Archive for category Honduras

Military News: 200 US Marines Join Anti-drug Effort In Guatemala

Interesting news and this goes along with the continuing drug war strategy down south. Earlier I posted a deal about FOB’s being set up in Honduras. Central America is a choke point for drug traffickers, so it makes sense to focus on trying to block it. We will see how it goes? –Matt



200 US Marines join anti-drug effort in Guatemala
Wednesday, Aug. 29, 2012
A team of 200 U.S. Marines began patrolling Guatemala’s western coast this week in an unprecedented operation to beat drug traffickers in the Central America region, a U.S. military spokesman said Wednesday.
The Marines are deployed as part of Operation Martillo, a broader effort started last Jan. 15 to stop drug trafficking along the Central American coast. Focused exclusively on drug dealers in airplanes or boats, the U.S.-led operation involves troops or law enforcement agents from Belize, Britain, Canada, Colombia, Costa Rica, El Salvador, France, Guatemala, Honduras, the Netherlands, Nicaragua, Panama and Spain.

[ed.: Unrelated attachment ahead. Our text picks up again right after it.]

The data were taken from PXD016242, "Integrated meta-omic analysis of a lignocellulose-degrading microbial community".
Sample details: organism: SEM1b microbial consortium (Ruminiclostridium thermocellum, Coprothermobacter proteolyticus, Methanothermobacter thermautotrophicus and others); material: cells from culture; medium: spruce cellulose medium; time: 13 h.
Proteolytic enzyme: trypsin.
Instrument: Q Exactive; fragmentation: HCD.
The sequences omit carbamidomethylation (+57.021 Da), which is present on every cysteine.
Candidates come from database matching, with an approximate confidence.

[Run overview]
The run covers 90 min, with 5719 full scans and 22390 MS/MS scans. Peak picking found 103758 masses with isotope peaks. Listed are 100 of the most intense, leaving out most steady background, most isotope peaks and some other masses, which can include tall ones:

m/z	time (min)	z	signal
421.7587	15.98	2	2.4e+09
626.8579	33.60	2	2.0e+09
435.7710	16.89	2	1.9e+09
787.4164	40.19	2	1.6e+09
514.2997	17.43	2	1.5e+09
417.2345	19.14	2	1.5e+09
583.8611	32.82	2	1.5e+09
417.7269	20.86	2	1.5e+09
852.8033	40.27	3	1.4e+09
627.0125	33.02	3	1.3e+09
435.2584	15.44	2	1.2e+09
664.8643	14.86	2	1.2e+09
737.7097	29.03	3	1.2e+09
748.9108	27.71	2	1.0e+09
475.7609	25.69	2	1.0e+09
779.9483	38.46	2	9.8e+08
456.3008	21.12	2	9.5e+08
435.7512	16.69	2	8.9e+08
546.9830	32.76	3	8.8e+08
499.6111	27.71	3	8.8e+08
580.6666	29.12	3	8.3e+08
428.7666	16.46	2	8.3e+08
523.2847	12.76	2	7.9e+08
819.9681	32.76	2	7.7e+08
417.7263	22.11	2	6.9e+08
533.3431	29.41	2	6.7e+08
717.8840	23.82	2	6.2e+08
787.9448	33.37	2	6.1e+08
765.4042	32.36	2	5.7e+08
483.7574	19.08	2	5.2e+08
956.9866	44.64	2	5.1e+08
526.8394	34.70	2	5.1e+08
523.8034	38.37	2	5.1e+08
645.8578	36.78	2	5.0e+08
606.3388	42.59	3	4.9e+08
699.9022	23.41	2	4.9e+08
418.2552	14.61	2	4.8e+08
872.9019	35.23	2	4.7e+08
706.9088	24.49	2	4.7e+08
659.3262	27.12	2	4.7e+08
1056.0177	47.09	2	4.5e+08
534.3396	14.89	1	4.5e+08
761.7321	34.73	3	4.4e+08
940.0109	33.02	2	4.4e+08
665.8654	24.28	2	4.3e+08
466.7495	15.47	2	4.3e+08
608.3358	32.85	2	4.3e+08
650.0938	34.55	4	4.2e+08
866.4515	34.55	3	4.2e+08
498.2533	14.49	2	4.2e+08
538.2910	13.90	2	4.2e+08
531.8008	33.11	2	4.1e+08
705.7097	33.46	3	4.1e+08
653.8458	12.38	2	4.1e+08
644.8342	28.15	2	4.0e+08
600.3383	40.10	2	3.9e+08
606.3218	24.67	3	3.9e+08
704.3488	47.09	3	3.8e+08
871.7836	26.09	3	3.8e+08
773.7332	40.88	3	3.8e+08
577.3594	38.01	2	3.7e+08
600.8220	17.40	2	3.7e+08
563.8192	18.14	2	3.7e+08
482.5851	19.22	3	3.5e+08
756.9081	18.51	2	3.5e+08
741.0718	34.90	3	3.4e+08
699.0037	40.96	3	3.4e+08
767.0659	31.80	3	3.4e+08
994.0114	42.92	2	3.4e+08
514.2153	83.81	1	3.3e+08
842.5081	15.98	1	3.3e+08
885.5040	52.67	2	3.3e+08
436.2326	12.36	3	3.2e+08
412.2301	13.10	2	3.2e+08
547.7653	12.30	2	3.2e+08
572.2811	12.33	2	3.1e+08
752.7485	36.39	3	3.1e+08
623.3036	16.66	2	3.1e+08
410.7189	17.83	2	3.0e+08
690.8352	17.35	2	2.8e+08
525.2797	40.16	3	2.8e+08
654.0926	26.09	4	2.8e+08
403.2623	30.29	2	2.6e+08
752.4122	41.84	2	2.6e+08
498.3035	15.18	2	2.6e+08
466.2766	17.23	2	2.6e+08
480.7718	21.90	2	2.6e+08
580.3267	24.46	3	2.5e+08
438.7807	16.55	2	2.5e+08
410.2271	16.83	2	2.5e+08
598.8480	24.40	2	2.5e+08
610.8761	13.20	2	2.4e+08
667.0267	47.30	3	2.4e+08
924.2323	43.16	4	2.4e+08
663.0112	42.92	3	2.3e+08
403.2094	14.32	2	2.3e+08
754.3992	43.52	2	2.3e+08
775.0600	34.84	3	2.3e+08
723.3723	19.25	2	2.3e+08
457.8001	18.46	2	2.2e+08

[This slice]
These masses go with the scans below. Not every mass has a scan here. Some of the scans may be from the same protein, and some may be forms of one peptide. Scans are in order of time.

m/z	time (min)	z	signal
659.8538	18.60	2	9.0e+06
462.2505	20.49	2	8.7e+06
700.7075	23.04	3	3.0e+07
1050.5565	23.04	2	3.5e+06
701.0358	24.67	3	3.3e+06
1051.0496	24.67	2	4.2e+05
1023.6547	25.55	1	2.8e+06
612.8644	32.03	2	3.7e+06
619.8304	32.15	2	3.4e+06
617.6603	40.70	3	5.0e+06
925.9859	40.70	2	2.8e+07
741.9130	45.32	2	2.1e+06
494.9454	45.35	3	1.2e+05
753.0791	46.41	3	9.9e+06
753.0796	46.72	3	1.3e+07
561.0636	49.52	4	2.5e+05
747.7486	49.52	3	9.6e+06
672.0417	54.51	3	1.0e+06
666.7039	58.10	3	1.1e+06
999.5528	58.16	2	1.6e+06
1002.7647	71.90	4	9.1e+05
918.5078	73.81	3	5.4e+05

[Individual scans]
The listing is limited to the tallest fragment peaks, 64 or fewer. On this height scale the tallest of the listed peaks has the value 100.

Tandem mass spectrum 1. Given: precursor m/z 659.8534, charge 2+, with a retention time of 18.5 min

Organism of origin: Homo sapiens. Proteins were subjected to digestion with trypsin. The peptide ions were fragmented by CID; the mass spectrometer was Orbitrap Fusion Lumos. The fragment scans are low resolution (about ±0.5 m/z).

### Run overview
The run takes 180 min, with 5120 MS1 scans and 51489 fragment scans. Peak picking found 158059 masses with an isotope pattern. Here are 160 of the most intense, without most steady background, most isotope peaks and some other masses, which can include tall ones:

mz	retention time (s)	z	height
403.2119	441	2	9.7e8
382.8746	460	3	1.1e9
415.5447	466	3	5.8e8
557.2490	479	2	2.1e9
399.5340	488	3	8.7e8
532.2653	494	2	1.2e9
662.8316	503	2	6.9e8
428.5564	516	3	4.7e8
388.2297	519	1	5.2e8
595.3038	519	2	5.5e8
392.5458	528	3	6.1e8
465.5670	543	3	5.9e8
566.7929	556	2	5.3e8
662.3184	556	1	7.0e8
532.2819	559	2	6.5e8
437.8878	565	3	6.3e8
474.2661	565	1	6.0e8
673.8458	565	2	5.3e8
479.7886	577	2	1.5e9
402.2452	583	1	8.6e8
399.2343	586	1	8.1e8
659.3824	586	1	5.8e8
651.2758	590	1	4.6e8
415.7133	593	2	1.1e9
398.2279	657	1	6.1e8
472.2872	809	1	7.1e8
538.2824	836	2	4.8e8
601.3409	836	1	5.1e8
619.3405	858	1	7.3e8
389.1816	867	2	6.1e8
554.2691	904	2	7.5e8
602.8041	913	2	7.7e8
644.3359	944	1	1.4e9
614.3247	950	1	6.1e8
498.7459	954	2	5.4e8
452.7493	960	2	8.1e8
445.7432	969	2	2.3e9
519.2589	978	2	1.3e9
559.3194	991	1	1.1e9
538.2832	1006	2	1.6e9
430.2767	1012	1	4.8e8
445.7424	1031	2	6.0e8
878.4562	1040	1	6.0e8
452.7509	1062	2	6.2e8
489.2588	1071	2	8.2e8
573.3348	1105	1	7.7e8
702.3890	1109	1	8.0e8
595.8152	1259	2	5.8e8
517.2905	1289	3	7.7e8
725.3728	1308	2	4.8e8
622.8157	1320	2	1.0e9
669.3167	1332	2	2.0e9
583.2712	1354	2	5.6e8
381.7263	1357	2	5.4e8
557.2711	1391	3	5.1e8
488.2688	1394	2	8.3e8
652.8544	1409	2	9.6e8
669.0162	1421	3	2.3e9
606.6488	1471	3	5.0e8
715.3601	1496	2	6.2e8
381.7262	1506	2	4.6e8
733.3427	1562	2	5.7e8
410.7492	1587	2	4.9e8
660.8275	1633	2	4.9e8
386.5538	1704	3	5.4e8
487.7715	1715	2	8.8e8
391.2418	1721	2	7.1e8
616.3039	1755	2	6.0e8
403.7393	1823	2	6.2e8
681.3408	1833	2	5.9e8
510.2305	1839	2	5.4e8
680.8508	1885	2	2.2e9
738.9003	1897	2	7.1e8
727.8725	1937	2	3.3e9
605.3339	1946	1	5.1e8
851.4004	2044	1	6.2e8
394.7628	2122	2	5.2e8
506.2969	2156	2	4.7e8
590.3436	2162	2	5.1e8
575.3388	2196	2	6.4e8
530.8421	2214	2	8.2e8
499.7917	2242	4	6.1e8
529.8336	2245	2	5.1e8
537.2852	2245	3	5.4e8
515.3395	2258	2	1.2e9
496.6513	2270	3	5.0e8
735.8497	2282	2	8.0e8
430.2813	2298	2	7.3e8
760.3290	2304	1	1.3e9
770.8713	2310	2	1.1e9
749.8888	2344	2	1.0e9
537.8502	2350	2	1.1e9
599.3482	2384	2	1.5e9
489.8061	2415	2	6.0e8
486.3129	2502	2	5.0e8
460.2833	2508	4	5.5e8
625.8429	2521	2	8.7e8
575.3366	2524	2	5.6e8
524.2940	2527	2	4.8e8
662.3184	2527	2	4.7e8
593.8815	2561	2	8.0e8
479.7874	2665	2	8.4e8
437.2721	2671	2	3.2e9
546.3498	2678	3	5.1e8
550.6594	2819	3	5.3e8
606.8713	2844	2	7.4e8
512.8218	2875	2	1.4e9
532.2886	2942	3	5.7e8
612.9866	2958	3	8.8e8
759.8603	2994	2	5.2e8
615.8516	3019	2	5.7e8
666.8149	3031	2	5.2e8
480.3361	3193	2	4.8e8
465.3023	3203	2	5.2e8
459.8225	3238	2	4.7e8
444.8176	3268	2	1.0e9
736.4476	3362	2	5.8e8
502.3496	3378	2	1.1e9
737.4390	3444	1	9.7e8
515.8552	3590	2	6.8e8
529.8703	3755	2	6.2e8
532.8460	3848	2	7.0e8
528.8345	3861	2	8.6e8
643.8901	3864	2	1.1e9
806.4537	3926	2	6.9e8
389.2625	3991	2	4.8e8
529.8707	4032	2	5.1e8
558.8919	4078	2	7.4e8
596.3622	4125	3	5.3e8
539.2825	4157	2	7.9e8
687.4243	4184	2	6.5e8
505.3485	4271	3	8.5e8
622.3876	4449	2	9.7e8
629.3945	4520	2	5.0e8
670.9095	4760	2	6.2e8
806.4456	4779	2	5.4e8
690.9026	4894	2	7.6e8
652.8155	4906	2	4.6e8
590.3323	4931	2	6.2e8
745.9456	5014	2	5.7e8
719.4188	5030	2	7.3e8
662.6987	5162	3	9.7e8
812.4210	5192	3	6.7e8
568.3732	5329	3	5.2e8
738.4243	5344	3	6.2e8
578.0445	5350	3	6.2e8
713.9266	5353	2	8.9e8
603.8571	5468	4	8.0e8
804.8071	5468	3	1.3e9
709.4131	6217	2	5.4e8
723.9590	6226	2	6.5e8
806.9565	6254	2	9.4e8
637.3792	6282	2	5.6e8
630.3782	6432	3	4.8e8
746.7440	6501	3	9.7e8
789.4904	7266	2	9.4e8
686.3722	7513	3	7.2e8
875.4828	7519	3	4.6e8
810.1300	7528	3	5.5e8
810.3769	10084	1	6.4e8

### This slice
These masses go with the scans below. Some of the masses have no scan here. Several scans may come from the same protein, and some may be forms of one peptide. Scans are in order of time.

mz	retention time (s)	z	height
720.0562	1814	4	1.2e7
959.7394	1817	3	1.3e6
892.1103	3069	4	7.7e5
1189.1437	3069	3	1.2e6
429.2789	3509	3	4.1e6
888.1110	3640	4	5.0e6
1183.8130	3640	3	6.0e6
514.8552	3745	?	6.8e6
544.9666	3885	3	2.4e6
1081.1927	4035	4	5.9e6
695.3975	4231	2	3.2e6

“This is the first Marine deployment that directly supports countering transnational crime in this area, and it’s certainly the largest footprint we’ve had in that area in quite some time,” said Marine Staff Sgt. Earnest Barnes at the U.S. Southern Command in Miami.
It was 50 years ago when the U.S. military last sent any significant aid and equipment into Guatemala, establishing a base to support counter-insurgency efforts during a guerrilla uprising. That movement led to 36 years of war that left 200,000 dead, mostly indigent Maya farmers. The U.S. pulled out in 1978.
Guatemalan authorities say they signed a treaty allowing the U.S. military to conduct the operations on July 16. Less than a month later an Air Force C-5 transport plane flew into Guatemala City from North Carolina loaded with the Marines and four UH-1 “Huey” helicopters.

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Honduras: The US Drug War Ramps Up, And Honduras Is Still Looking For A Charter City Sponsor

Honduras is the latest focal point in America’s drug war. As Mexico puts the squeeze on narcotics barons using its territory as a transit hub, more than 90 percent of the cocaine from Colombia and Venezuela bound for the United States passes through Central America. More than a third of those narcotics make their way through Honduras, a country with vast ungoverned areas — and one of the highest per capita homicide rates in the world.